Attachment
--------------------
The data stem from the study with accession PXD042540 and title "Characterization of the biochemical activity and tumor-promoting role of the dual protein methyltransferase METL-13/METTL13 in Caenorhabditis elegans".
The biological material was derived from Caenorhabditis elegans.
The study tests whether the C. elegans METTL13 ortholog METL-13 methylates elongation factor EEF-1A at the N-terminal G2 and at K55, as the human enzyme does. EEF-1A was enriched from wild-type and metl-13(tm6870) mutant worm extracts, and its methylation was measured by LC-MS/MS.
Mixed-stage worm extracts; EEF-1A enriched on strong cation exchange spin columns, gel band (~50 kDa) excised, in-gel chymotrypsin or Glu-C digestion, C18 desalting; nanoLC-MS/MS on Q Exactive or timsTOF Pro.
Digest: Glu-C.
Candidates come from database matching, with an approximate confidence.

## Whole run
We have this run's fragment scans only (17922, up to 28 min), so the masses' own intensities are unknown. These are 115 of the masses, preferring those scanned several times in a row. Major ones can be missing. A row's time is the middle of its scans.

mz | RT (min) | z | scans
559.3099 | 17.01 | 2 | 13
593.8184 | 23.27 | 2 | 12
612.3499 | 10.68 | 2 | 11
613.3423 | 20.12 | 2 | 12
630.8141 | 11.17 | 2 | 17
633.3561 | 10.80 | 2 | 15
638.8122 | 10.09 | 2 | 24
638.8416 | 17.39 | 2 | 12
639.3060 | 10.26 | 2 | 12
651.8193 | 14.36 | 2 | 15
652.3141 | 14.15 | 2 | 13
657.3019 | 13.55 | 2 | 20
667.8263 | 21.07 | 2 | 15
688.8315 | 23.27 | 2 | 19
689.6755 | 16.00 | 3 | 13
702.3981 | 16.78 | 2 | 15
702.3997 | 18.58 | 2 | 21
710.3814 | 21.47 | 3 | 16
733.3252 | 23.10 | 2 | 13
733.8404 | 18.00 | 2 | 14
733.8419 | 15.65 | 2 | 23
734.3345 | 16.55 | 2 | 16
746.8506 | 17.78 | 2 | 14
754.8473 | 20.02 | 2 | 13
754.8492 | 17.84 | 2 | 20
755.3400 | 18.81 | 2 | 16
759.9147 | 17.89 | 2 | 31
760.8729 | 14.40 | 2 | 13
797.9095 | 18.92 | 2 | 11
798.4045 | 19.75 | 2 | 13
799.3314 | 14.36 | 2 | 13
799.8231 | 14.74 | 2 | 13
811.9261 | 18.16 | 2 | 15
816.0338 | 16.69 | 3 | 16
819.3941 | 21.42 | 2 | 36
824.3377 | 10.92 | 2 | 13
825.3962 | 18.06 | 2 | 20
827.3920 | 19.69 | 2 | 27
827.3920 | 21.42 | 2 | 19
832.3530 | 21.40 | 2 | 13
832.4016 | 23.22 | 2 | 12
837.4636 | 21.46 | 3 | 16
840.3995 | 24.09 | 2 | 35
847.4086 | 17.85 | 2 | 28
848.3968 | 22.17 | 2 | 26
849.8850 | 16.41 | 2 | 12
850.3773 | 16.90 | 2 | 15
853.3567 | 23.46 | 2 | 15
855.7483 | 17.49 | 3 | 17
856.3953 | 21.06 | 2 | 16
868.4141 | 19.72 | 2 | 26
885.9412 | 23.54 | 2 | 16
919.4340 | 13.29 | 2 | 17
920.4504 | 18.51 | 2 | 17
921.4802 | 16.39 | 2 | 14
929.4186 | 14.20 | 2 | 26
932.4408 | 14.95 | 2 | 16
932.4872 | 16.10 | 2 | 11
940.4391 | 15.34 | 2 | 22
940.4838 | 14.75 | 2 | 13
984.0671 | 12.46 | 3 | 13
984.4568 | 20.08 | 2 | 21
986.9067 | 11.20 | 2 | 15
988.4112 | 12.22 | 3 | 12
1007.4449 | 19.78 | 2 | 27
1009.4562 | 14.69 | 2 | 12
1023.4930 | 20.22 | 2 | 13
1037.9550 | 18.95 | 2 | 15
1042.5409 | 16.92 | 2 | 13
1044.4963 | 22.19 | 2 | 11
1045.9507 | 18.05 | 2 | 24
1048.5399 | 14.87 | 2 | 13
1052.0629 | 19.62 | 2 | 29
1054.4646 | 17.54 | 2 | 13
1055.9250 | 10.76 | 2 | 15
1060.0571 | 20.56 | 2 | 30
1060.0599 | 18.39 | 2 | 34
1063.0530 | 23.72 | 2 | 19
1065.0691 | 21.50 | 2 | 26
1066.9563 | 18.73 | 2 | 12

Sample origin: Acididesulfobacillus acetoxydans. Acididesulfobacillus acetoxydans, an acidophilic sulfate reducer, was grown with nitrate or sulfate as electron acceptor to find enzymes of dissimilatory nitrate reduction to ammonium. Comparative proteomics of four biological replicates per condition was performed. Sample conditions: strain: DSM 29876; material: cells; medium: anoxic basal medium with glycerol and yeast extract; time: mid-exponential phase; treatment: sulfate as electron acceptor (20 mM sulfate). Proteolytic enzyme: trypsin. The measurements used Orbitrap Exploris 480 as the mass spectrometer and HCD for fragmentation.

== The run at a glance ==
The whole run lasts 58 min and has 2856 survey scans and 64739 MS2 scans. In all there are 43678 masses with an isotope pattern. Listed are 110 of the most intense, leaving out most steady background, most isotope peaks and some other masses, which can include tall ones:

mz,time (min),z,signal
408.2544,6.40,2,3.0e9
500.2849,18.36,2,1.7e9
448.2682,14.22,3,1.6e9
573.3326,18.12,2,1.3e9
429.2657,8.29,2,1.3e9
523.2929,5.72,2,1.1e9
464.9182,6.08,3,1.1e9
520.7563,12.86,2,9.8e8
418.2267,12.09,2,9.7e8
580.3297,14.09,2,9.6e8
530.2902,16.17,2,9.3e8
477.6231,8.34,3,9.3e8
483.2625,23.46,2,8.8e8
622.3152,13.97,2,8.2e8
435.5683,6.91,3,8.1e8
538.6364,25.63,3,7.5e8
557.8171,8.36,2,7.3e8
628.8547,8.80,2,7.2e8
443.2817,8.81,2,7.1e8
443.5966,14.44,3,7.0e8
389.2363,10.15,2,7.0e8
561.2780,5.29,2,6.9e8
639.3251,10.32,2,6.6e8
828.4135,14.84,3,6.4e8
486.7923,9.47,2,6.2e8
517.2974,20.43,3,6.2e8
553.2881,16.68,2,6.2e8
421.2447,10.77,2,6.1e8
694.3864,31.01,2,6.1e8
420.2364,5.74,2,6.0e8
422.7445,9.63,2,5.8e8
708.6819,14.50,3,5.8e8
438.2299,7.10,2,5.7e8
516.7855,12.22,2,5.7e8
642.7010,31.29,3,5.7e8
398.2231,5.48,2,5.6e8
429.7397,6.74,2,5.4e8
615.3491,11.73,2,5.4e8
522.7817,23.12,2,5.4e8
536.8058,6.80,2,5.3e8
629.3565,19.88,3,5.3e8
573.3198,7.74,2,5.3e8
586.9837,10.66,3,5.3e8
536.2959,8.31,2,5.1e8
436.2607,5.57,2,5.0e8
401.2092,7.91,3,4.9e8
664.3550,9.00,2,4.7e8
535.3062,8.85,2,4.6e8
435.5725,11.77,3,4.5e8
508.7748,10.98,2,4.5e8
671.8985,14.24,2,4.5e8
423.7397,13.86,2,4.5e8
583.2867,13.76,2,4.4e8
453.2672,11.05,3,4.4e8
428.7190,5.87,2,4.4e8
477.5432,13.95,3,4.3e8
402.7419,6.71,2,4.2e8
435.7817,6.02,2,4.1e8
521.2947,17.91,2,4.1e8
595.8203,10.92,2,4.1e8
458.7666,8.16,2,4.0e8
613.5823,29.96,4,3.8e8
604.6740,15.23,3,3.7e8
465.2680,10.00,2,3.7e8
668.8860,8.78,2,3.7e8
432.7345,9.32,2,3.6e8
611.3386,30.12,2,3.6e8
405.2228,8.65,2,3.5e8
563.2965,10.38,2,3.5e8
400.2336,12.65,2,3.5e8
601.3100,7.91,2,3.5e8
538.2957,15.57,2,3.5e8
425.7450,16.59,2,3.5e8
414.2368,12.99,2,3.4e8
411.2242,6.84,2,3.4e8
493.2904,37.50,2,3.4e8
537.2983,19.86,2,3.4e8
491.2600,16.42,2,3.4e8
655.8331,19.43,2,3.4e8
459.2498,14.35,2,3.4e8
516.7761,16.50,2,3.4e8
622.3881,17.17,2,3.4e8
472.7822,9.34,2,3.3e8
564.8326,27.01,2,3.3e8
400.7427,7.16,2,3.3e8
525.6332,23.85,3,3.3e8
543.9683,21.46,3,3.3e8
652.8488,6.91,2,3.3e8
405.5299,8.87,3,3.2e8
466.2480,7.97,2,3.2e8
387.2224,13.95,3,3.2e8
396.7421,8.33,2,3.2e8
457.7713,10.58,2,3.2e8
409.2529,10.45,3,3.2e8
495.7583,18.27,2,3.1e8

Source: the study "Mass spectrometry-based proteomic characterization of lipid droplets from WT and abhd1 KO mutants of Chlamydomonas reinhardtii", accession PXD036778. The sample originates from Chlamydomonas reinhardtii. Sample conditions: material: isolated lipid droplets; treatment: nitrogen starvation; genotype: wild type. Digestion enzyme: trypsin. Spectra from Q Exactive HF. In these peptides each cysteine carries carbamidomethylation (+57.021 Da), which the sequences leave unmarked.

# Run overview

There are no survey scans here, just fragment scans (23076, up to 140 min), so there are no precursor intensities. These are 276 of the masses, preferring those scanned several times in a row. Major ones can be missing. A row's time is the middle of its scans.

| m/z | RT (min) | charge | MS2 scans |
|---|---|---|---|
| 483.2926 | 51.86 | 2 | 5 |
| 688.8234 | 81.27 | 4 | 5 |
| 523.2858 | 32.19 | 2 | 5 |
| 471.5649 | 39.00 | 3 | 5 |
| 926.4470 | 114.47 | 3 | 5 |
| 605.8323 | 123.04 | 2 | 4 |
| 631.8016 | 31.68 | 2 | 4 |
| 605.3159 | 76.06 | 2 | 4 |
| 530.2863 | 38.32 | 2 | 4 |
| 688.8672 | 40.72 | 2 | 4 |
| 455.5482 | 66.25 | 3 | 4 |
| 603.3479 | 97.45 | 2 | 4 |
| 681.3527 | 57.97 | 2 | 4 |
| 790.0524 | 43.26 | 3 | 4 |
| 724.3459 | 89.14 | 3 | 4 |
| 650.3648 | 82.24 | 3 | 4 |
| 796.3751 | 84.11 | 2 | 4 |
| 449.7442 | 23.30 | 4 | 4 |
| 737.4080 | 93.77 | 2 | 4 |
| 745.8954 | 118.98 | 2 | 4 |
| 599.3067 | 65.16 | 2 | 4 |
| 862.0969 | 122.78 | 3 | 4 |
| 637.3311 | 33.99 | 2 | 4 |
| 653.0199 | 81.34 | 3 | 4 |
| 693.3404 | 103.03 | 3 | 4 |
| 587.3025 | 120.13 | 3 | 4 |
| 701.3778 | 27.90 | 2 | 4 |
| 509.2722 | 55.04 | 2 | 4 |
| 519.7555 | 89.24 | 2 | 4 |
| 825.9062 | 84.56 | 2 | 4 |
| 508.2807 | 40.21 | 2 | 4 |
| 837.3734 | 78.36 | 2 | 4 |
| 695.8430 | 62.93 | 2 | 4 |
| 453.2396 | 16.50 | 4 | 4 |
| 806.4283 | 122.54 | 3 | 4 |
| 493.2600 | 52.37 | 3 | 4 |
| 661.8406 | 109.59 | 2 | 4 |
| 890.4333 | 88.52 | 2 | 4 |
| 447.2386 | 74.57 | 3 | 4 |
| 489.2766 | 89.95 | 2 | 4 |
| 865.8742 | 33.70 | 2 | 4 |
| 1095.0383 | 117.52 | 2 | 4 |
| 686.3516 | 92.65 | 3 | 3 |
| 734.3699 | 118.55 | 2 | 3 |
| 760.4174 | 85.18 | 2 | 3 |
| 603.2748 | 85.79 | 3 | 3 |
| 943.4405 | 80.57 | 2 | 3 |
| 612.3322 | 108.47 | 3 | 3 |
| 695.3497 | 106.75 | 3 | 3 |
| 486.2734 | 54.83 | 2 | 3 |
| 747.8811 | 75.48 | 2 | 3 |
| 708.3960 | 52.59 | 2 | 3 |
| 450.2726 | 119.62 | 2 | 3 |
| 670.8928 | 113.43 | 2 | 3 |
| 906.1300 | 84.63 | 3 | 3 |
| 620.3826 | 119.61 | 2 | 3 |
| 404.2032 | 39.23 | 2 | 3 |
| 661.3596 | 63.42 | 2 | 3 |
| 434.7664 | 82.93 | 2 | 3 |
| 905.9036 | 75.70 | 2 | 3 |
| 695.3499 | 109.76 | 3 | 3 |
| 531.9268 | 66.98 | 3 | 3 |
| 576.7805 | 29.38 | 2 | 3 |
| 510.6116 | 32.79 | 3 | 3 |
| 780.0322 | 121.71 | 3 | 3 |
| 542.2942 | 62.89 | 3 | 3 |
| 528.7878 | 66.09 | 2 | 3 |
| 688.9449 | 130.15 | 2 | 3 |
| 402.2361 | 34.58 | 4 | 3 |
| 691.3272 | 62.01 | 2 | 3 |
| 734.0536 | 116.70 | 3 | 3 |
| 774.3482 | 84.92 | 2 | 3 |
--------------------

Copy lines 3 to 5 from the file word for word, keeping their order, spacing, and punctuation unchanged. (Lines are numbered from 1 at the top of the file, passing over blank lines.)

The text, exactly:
The study tests whether the C. elegans METTL13 ortholog METL-13 methylates elongation factor EEF-1A at the N-terminal G2 and at K55, as the human enzyme does. EEF-1A was enriched from wild-type and metl-13(tm6870) mutant worm extracts, and its methylation was measured by LC-MS/MS.
Mixed-stage worm extracts; EEF-1A enriched on strong cation exchange spin columns, gel band (~50 kDa) excised, in-gel chymotrypsin or Glu-C digestion, C18 desalting; nanoLC-MS/MS on Q Exactive or timsTOF Pro.
Digest: Glu-C.